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  • Buying a bass boat tomorrow. Few questions.

     john updated 11 months, 2 weeks ago 2 Members · 8 Posts
  • john

    Member
    June 13, 2021 at 1:38 pm

    Hello, I am going out tomorrow and looking at a bass boat I am considering buying. On the pictures I have a few concerns, I am new to fibre glass boats so please let me know if I am mistaken.

    [Figure 1](https://preview.redd.it/xbgaabjzh5471.png?width=720&format=png&auto=webp&s=46b47ef816d833db2fa2b9baa683539540b6b65e)

    In Figure 1 does it look like the fibre glass on the bottom left is damaged? or is that just normal ware for a 30 year old bass boat.

    [Figure 2](https://preview.redd.it/ozb5qeroi5471.png?width=720&format=png&auto=webp&s=9290f98ec3773068f422f332db16bf3a4dd6b99b)

    Figure 2 honestly looks like its in pretty good condition minus the crack on the trolling motor plastic.

    ​

    [Figure 3 (Lowrance fish finder is not included.)](https://preview.redd.it/m8qkjq92j5471.png?width=720&format=png&auto=webp&s=436f8fa69e7c92edc500c6313396bd646e6e79a2)

    Figure 3 is the console interior, Looks pretty good quality.

    The package I am buying is a Bayliner Cobra 1804 (18ft) with a 140 hp johnson VRO. It has a 80lb thrust fortrexx trolling motor & a Garmin 5cv fish finder. That for $7,500 CAD. Does any one think I should be slightly concerned? or is it a bad deal?

    Any things I should specifically look for when im next to the boat tmrw?

  • JangoMike

    Guest
    June 13, 2021 at 1:38 pm

    Id pass. Take that cash and grab a new one. The engine alone makes me nervous. Boat looks beat to hell.

  • Darpa181

    Guest
    June 13, 2021 at 1:38 pm

    Looks pretty rough. Check for cracks and make sure you have a solid transom. Compression on the engine cylinders. Everything operational, including the trailer lights. You’re going to be spending some money on that getting stuff fixed up most likely.

  • sdbassfishing

    Guest
    June 13, 2021 at 1:38 pm

    Engine and and transom are the most pressing items. For that price, it sounds to me like maybe there’s an issue there, as an 18ft fiberglass boat with a 140 in good working order and a nice trolling motor like it has should be a good bit higher. Check the keel as well. If possible (and it should be for that kind of investment), ask to take it on the water for a demonstration of its function.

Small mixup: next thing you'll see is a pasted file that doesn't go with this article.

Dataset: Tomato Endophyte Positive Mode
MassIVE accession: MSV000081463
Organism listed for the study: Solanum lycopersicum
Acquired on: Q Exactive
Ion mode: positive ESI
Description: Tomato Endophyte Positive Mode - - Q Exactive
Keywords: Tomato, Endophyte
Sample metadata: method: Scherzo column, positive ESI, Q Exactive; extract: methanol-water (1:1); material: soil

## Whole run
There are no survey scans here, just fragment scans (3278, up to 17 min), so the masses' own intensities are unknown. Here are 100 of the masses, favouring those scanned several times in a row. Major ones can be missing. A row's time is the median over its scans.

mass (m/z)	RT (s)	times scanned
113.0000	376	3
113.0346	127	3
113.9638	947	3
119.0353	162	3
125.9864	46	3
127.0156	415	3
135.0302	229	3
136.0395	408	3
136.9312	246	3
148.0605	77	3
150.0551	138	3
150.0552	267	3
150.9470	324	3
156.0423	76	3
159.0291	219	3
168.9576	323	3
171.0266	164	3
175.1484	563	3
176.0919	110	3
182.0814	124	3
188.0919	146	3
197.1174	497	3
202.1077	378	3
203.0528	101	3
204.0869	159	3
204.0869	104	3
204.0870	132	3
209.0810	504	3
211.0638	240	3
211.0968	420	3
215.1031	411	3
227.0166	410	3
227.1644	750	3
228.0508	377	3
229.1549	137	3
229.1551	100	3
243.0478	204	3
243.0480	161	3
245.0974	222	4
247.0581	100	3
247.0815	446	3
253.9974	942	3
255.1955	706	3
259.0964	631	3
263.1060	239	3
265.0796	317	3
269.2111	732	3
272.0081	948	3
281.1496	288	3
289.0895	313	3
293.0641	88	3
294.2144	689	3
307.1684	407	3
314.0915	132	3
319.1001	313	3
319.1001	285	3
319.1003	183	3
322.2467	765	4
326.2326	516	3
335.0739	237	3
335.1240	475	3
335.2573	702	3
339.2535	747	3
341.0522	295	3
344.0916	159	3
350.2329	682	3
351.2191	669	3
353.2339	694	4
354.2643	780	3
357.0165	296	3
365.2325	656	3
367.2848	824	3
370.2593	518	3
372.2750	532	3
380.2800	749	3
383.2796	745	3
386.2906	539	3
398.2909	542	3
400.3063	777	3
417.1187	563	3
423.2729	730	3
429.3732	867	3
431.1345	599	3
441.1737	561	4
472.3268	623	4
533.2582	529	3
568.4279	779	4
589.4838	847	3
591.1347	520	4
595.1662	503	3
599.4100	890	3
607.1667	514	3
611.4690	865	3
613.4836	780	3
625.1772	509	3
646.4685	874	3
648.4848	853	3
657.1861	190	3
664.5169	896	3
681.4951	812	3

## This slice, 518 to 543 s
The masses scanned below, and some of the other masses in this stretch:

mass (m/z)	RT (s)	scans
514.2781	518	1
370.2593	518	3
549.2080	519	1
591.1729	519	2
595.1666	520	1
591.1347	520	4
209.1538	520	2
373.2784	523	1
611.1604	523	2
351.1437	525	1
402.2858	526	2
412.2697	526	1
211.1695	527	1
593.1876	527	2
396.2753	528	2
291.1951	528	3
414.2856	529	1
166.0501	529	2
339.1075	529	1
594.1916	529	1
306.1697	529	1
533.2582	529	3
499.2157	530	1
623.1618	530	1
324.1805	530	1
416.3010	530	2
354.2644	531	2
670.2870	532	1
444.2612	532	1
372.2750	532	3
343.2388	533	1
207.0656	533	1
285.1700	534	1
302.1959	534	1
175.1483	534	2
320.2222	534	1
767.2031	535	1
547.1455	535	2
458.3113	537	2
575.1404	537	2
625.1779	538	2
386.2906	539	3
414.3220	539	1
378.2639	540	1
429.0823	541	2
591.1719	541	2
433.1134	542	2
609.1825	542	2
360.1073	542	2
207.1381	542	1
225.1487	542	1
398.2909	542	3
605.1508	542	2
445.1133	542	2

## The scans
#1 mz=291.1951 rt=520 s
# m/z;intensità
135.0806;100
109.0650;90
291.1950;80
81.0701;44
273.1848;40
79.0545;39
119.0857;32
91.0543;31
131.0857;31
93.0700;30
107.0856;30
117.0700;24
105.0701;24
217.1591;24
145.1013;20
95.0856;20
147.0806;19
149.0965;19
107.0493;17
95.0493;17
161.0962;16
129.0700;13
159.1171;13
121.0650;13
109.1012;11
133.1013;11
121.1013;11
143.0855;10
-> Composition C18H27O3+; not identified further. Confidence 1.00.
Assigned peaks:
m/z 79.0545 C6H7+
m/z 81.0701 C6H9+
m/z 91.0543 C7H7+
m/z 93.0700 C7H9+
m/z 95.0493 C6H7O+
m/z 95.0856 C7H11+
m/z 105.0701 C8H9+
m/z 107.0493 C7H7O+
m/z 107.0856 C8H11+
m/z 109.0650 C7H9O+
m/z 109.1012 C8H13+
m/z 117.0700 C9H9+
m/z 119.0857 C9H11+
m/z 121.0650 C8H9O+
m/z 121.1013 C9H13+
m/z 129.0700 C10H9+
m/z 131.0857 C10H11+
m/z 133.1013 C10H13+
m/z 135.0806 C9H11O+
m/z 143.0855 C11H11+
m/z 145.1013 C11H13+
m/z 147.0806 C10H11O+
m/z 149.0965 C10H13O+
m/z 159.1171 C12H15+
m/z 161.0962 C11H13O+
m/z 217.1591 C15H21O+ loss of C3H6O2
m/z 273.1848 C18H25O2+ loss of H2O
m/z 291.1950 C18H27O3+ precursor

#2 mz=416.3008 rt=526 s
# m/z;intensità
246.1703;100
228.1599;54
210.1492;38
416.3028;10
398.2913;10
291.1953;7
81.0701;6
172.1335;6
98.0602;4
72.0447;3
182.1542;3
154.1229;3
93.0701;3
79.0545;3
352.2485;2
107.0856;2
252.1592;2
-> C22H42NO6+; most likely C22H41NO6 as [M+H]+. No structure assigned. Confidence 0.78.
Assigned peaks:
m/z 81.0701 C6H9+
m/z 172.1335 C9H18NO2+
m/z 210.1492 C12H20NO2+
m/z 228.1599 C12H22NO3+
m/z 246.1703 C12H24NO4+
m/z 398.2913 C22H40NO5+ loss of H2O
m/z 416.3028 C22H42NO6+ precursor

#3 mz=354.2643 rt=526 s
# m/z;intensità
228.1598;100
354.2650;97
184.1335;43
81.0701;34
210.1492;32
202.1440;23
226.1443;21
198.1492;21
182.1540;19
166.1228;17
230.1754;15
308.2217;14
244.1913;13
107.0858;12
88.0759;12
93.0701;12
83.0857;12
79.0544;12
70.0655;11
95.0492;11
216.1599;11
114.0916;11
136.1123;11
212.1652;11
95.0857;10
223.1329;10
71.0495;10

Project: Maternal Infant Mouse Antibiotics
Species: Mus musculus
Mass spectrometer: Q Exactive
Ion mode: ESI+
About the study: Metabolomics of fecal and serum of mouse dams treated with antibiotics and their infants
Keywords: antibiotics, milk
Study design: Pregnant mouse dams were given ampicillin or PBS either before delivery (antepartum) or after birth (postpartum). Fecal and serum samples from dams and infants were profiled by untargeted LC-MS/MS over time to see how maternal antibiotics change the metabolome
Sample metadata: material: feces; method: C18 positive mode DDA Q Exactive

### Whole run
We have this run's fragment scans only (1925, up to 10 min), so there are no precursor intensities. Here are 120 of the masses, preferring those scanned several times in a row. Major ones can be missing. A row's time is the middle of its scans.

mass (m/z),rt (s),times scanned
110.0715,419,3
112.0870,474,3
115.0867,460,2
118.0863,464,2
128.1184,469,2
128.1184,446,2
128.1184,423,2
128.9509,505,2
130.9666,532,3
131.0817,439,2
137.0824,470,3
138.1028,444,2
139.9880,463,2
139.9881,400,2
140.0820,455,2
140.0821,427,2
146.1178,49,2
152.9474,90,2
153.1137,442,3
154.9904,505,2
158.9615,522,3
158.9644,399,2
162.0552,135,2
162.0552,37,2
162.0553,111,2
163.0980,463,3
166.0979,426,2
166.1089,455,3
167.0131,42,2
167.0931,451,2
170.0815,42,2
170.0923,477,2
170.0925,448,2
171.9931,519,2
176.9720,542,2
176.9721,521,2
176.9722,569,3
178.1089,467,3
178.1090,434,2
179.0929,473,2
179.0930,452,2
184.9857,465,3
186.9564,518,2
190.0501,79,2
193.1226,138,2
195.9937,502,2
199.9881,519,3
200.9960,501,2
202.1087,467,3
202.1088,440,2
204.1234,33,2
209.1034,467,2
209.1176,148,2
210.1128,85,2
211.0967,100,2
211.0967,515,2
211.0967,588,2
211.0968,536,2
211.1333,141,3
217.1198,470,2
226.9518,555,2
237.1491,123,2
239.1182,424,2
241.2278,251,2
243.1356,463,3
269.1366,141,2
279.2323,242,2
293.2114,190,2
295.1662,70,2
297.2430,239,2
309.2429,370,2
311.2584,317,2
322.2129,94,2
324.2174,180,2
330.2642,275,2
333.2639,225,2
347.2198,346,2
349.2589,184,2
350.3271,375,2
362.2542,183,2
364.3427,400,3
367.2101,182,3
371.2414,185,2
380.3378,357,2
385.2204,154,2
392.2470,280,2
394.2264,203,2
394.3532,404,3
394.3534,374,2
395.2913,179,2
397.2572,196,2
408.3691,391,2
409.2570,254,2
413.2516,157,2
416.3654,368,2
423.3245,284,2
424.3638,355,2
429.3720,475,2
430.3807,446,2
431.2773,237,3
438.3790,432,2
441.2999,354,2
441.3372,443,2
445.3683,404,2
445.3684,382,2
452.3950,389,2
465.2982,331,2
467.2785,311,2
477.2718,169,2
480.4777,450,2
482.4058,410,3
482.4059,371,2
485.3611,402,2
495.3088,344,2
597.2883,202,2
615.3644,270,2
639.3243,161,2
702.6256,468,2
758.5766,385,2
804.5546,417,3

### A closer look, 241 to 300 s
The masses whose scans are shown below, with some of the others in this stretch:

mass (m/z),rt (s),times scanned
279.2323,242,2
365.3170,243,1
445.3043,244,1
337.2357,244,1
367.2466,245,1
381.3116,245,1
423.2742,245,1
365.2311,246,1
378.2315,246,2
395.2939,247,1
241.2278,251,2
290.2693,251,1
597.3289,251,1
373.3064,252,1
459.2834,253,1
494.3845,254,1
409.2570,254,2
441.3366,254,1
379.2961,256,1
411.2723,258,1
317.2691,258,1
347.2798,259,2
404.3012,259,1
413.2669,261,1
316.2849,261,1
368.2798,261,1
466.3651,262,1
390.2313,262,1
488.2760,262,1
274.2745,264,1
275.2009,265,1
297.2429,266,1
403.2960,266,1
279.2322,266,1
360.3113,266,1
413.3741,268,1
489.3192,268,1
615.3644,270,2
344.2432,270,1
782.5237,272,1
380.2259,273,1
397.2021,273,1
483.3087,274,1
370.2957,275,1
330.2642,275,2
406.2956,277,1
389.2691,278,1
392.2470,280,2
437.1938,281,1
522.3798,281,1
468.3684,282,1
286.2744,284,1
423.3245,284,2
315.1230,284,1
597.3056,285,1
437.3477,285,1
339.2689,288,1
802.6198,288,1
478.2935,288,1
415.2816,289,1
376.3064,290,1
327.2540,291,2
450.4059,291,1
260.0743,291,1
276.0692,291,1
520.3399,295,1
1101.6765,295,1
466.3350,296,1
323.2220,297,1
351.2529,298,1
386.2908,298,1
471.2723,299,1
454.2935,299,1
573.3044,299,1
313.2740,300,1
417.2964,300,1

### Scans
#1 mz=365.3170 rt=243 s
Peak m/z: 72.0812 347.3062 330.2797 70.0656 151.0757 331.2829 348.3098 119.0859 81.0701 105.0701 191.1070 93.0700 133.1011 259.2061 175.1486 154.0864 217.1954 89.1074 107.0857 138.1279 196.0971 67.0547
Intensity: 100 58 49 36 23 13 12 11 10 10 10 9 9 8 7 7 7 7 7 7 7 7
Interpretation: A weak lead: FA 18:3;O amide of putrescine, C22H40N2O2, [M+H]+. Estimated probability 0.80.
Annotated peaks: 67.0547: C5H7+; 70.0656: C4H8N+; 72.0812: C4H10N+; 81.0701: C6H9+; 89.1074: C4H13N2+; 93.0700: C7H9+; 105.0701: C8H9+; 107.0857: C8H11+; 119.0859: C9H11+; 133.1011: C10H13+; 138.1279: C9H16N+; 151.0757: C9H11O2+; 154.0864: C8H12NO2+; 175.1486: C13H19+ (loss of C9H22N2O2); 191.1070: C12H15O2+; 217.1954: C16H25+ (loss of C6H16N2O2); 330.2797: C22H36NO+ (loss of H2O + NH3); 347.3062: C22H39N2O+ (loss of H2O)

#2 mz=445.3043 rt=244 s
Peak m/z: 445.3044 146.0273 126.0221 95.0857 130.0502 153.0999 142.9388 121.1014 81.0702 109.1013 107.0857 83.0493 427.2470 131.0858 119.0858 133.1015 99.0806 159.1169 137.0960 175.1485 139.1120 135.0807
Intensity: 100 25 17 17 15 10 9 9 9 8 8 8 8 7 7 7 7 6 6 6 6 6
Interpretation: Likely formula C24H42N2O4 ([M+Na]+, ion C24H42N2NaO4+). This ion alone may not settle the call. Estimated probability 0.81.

• bass-smash

    Guest
    June 13, 2021 at 1:38 pm

    Agree with previous comments, it is in pretty rough shape, I had the same thing come up when I bought mine a couple months ago, found one I ” thought ” I wanted until further inspection. Was patient and ended up with a much much better boat for less than what they were asking for the other.

  • gotmynose

    Guest
    June 13, 2021 at 1:38 pm

    All of this will apply to any used boat built with wood, not just the one you’re looking at. I wouldn’t trust a bayliner to hold up all that well for 30 years, but it’s your decision.

    I’m not seeing glass damage in the first picture, but I do see gel scratches and severe oxidation of the gelcoat. This boat has spent a lot of time out in the sun. The oxidation is where the gel is hazy/chalky and will feel rough.

    The condition of the transom and the hull under the waterline are more important than the cap. Rock the outboard and look for flex in the transom. A soft transom is a bad transom. Look for cracking on the transom and staining near the mounting holes (inside and out). Stress cracks aren’t a big deal, but “something in here broke” cracks are. Staining means water intrusion and probably bad transom. Look for cuts/gouges that go through to the glass on the underside. Exposed glass will soak up water and cause problems. Also keep an eye out for impact damage, it’ll have some sort of spiderweb cracking at the point of impact.

    You’ll also want to make sure the floors aren’t soft. Boats used a lot of wood back then. Walk around and make sure all of the floors are solid. Soft floors can be fixed without puling the cap, but what else is bad? Are the stingers rotted too?

    It’s best to go get the outboard looked at by a mechanic unless you know what you’re doing. Outboards with problems get expensive in a hurry.

    Ask for a water test. Look to see if any water gets into the bilge which can indicate a leak. See what does and doesn’t work. Pumps aren’t deal breakers, just be aware of what needs fixed. Make sure the engine starts like it should and preforms like one should. Make sure you’re ok with the layout. I would not buy a boat the seller was not willing to water test.

  • dubstepbongmilker

    Guest
    June 13, 2021 at 1:38 pm

    I’ve been seeing this boat for sale for over a month (hello fellow Ontarion) there’s probably a reason it hasn’t sold yet, I’m going to look at an 88procraft Sunday for my first boat

  • Therooferking

    Guest
    June 13, 2021 at 1:38 pm

    Way to much $$$$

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